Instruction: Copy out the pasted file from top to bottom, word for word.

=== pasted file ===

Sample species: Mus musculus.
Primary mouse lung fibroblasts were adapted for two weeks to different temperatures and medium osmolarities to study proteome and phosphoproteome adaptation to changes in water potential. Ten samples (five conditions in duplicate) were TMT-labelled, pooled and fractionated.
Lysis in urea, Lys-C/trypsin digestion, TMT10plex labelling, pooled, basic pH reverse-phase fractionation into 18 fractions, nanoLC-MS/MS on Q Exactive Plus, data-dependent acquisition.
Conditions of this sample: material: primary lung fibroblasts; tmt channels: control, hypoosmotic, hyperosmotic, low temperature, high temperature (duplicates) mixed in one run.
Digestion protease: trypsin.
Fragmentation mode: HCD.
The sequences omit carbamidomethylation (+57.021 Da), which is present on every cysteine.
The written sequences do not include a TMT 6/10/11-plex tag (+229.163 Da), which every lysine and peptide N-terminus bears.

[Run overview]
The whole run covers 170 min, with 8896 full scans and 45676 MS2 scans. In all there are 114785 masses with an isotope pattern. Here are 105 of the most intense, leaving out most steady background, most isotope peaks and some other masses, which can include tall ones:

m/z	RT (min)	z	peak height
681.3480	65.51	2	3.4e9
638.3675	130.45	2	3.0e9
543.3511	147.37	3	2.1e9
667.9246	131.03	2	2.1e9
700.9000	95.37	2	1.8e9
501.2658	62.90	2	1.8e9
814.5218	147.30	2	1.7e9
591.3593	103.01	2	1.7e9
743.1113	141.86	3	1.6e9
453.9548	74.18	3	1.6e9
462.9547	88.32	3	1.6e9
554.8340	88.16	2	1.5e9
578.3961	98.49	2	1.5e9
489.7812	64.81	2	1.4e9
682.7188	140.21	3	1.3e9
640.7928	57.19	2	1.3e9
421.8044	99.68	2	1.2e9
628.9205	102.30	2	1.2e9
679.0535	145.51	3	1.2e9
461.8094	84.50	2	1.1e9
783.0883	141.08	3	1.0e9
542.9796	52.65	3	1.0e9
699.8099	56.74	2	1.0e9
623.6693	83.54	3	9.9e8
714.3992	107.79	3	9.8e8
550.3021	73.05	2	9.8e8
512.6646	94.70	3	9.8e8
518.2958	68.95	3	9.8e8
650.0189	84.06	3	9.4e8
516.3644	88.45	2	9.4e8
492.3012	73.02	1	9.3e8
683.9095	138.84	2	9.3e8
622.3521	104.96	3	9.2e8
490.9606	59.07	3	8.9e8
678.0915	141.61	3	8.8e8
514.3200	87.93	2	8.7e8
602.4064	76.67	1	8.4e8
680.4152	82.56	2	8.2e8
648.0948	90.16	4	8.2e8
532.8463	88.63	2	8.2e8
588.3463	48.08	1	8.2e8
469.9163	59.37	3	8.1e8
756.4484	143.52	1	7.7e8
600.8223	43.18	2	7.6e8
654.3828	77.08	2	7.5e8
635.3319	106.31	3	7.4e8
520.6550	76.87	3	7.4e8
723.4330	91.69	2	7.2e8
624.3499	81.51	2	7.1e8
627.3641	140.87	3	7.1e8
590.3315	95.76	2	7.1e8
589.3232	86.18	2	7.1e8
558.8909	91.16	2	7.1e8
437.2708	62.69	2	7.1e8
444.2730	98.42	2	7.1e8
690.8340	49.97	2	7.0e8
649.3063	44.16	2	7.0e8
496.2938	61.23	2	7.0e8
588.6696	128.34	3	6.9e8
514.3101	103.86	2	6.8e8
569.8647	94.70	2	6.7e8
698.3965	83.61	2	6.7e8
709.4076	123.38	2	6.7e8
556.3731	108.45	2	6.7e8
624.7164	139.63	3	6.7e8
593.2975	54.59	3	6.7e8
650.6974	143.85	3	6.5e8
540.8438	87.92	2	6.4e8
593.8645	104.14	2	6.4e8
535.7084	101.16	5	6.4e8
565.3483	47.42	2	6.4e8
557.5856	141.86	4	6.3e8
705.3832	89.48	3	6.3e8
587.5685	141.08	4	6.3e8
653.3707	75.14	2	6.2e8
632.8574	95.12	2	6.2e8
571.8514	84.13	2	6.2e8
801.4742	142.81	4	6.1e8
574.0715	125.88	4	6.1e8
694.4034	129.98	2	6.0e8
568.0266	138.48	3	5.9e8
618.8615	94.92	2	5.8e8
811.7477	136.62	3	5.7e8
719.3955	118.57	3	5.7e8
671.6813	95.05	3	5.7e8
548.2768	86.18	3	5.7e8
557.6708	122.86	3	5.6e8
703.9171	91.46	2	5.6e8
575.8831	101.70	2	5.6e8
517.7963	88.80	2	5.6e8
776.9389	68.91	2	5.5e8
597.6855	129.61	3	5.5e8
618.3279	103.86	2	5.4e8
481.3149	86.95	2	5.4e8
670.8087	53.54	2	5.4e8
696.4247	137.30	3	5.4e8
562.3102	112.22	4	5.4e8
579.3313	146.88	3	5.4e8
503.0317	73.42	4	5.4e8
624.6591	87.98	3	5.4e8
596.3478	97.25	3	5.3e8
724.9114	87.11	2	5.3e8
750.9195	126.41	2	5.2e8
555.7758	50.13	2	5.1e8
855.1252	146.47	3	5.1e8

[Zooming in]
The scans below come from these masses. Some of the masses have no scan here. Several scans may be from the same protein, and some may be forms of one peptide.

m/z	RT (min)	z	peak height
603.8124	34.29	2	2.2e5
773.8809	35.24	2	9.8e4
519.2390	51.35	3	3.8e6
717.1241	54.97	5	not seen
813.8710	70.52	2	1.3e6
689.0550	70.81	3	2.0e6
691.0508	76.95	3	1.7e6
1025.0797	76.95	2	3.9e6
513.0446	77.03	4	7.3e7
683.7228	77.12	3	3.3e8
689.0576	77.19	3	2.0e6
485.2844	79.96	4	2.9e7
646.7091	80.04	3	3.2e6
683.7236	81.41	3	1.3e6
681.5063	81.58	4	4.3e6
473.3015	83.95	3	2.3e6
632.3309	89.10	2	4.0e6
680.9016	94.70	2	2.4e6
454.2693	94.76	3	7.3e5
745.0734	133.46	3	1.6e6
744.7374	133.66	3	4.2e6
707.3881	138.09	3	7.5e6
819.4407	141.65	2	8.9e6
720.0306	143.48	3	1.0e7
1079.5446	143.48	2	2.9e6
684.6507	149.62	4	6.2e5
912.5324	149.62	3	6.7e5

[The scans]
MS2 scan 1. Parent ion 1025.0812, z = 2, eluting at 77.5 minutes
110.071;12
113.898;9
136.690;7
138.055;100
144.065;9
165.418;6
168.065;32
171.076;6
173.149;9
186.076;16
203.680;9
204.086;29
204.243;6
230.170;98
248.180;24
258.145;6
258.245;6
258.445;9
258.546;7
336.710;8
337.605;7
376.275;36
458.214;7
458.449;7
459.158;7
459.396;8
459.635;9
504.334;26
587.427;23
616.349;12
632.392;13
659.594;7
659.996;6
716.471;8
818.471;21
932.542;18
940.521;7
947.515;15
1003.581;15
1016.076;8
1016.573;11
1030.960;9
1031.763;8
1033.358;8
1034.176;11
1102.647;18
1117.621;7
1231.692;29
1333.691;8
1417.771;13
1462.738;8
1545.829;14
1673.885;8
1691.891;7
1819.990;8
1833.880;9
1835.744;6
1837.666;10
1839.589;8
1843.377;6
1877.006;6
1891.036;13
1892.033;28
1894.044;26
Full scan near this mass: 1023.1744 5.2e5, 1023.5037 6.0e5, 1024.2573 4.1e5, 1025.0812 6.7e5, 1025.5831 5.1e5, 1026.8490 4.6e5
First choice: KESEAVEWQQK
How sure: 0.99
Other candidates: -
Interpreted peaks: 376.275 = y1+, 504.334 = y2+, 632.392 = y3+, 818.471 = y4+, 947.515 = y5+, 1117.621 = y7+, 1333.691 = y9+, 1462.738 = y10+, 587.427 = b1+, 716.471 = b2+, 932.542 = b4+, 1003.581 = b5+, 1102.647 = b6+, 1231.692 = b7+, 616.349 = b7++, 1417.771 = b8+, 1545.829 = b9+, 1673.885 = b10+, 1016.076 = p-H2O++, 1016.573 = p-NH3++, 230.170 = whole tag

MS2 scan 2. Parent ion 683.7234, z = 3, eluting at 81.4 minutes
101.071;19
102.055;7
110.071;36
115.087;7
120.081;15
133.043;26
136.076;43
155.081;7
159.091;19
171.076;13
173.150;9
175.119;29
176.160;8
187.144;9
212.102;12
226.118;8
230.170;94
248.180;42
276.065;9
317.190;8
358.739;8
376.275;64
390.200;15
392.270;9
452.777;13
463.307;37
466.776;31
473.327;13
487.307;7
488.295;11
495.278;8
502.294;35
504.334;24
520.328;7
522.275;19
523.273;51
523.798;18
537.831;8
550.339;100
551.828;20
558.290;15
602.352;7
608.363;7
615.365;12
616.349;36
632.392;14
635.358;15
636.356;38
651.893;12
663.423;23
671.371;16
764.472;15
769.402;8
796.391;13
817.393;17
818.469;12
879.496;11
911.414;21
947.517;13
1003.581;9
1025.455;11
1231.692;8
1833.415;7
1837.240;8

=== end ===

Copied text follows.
Sample species: Mus musculus.
Primary mouse lung fibroblasts were adapted for two weeks to different temperatures and medium osmolarities to study proteome and phosphoproteome adaptation to changes in water potential. Ten samples (five conditions in duplicate) were TMT-labelled, pooled and fractionated.
Lysis in urea, Lys-C/trypsin digestion, TMT10plex labelling, pooled, basic pH reverse-phase fractionation into 18 fractions, nanoLC-MS/MS on Q Exactive Plus, data-dependent acquisition.
Conditions of this sample: material: primary lung fibroblasts; tmt channels: control, hypoosmotic, hyperosmotic, low temperature, high temperature (duplicates) mixed in one run.
Digestion protease: trypsin.
Fragmentation mode: HCD.
The sequences omit carbamidomethylation (+57.021 Da), which is present on every cysteine.
The written sequences do not include a TMT 6/10/11-plex tag (+229.163 Da), which every lysine and peptide N-terminus bears.

[Run overview]
The whole run covers 170 min, with 8896 full scans and 45676 MS2 scans. In all there are 114785 masses with an isotope pattern. Here are 105 of the most intense, leaving out most steady background, most isotope peaks and some other masses, which can include tall ones:

m/z	RT (min)	z	peak height
681.3480	65.51	2	3.4e9
638.3675	130.45	2	3.0e9
543.3511	147.37	3	2.1e9
667.9246	131.03	2	2.1e9
700.9000	95.37	2	1.8e9
501.2658	62.90	2	1.8e9
814.5218	147.30	2	1.7e9
591.3593	103.01	2	1.7e9
743.1113	141.86	3	1.6e9
453.9548	74.18	3	1.6e9
462.9547	88.32	3	1.6e9
554.8340	88.16	2	1.5e9
578.3961	98.49	2	1.5e9
489.7812	64.81	2	1.4e9
682.7188	140.21	3	1.3e9
640.7928	57.19	2	1.3e9
421.8044	99.68	2	1.2e9
628.9205	102.30	2	1.2e9
679.0535	145.51	3	1.2e9
461.8094	84.50	2	1.1e9
783.0883	141.08	3	1.0e9
542.9796	52.65	3	1.0e9
699.8099	56.74	2	1.0e9
623.6693	83.54	3	9.9e8
714.3992	107.79	3	9.8e8
550.3021	73.05	2	9.8e8
512.6646	94.70	3	9.8e8
518.2958	68.95	3	9.8e8
650.0189	84.06	3	9.4e8
516.3644	88.45	2	9.4e8
492.3012	73.02	1	9.3e8
683.9095	138.84	2	9.3e8
622.3521	104.96	3	9.2e8
490.9606	59.07	3	8.9e8
678.0915	141.61	3	8.8e8
514.3200	87.93	2	8.7e8
602.4064	76.67	1	8.4e8
680.4152	82.56	2	8.2e8
648.0948	90.16	4	8.2e8
532.8463	88.63	2	8.2e8
588.3463	48.08	1	8.2e8
469.9163	59.37	3	8.1e8
756.4484	143.52	1	7.7e8
600.8223	43.18	2	7.6e8
654.3828	77.08	2	7.5e8
635.3319	106.31	3	7.4e8
520.6550	76.87	3	7.4e8
723.4330	91.69	2	7.2e8
624.3499	81.51	2	7.1e8
627.3641	140.87	3	7.1e8
590.3315	95.76	2	7.1e8
589.3232	86.18	2	7.1e8
558.8909	91.16	2	7.1e8
437.2708	62.69	2	7.1e8
444.2730	98.42	2	7.1e8
690.8340	49.97	2	7.0e8
649.3063	44.16	2	7.0e8
496.2938	61.23	2	7.0e8
588.6696	128.34	3	6.9e8
514.3101	103.86	2	6.8e8
569.8647	94.70	2	6.7e8
698.3965	83.61	2	6.7e8
709.4076	123.38	2	6.7e8
556.3731	108.45	2	6.7e8
624.7164	139.63	3	6.7e8
593.2975	54.59	3	6.7e8
650.6974	143.85	3	6.5e8
540.8438	87.92	2	6.4e8
593.8645	104.14	2	6.4e8
535.7084	101.16	5	6.4e8
565.3483	47.42	2	6.4e8
557.5856	141.86	4	6.3e8
705.3832	89.48	3	6.3e8
587.5685	141.08	4	6.3e8
653.3707	75.14	2	6.2e8
632.8574	95.12	2	6.2e8
571.8514	84.13	2	6.2e8
801.4742	142.81	4	6.1e8
574.0715	125.88	4	6.1e8
694.4034	129.98	2	6.0e8
568.0266	138.48	3	5.9e8
618.8615	94.92	2	5.8e8
811.7477	136.62	3	5.7e8
719.3955	118.57	3	5.7e8
671.6813	95.05	3	5.7e8
548.2768	86.18	3	5.7e8
557.6708	122.86	3	5.6e8
703.9171	91.46	2	5.6e8
575.8831	101.70	2	5.6e8
517.7963	88.80	2	5.6e8
776.9389	68.91	2	5.5e8
597.6855	129.61	3	5.5e8
618.3279	103.86	2	5.4e8
481.3149	86.95	2	5.4e8
670.8087	53.54	2	5.4e8
696.4247	137.30	3	5.4e8
562.3102	112.22	4	5.4e8
579.3313	146.88	3	5.4e8
503.0317	73.42	4	5.4e8
624.6591	87.98	3	5.4e8
596.3478	97.25	3	5.3e8
724.9114	87.11	2	5.3e8
750.9195	126.41	2	5.2e8
555.7758	50.13	2	5.1e8
855.1252	146.47	3	5.1e8

[Zooming in]
The scans below come from these masses. Some of the masses have no scan here. Several scans may be from the same protein, and some may be forms of one peptide.

m/z	RT (min)	z	peak height
603.8124	34.29	2	2.2e5
773.8809	35.24	2	9.8e4
519.2390	51.35	3	3.8e6
717.1241	54.97	5	not seen
813.8710	70.52	2	1.3e6
689.0550	70.81	3	2.0e6
691.0508	76.95	3	1.7e6
1025.0797	76.95	2	3.9e6
513.0446	77.03	4	7.3e7
683.7228	77.12	3	3.3e8
689.0576	77.19	3	2.0e6
485.2844	79.96	4	2.9e7
646.7091	80.04	3	3.2e6
683.7236	81.41	3	1.3e6
681.5063	81.58	4	4.3e6
473.3015	83.95	3	2.3e6
632.3309	89.10	2	4.0e6
680.9016	94.70	2	2.4e6
454.2693	94.76	3	7.3e5
745.0734	133.46	3	1.6e6
744.7374	133.66	3	4.2e6
707.3881	138.09	3	7.5e6
819.4407	141.65	2	8.9e6
720.0306	143.48	3	1.0e7
1079.5446	143.48	2	2.9e6
684.6507	149.62	4	6.2e5
912.5324	149.62	3	6.7e5

[The scans]
MS2 scan 1. Parent ion 1025.0812, z = 2, eluting at 77.5 minutes
110.071;12
113.898;9
136.690;7
138.055;100
144.065;9
165.418;6
168.065;32
171.076;6
173.149;9
186.076;16
203.680;9
204.086;29
204.243;6
230.170;98
248.180;24
258.145;6
258.245;6
258.445;9
258.546;7
336.710;8
337.605;7
376.275;36
458.214;7
458.449;7
459.158;7
459.396;8
459.635;9
504.334;26
587.427;23
616.349;12
632.392;13
659.594;7
659.996;6
716.471;8
818.471;21
932.542;18
940.521;7
947.515;15
1003.581;15
1016.076;8
1016.573;11
1030.960;9
1031.763;8
1033.358;8
1034.176;11
1102.647;18
1117.621;7
1231.692;29
1333.691;8
1417.771;13
1462.738;8
1545.829;14
1673.885;8
1691.891;7
1819.990;8
1833.880;9
1835.744;6
1837.666;10
1839.589;8
1843.377;6
1877.006;6
1891.036;13
1892.033;28
1894.044;26
Full scan near this mass: 1023.1744 5.2e5, 1023.5037 6.0e5, 1024.2573 4.1e5, 1025.0812 6.7e5, 1025.5831 5.1e5, 1026.8490 4.6e5
First choice: KESEAVEWQQK
How sure: 0.99
Other candidates: -
Interpreted peaks: 376.275 = y1+, 504.334 = y2+, 632.392 = y3+, 818.471 = y4+, 947.515 = y5+, 1117.621 = y7+, 1333.691 = y9+, 1462.738 = y10+, 587.427 = b1+, 716.471 = b2+, 932.542 = b4+, 1003.581 = b5+, 1102.647 = b6+, 1231.692 = b7+, 616.349 = b7++, 1417.771 = b8+, 1545.829 = b9+, 1673.885 = b10+, 1016.076 = p-H2O++, 1016.573 = p-NH3++, 230.170 = whole tag

MS2 scan 2. Parent ion 683.7234, z = 3, eluting at 81.4 minutes
101.071;19
102.055;7
110.071;36
115.087;7
120.081;15
133.043;26
136.076;43
155.081;7
159.091;19
171.076;13
173.150;9
175.119;29
176.160;8
187.144;9
212.102;12
226.118;8
230.170;94
248.180;42
276.065;9
317.190;8
358.739;8
376.275;64
390.200;15
392.270;9
452.777;13
463.307;37
466.776;31
473.327;13
487.307;7
488.295;11
495.278;8
502.294;35
504.334;24
520.328;7
522.275;19
523.273;51
523.798;18
537.831;8
550.339;100
551.828;20
558.290;15
602.352;7
608.363;7
615.365;12
616.349;36
632.392;14
635.358;15
636.356;38
651.893;12
663.423;23
671.371;16
764.472;15
769.402;8
796.391;13
817.393;17
818.469;12
879.496;11
911.414;21
947.517;13
1003.581;9
1025.455;11
1231.692;8
1833.415;7
1837.240;8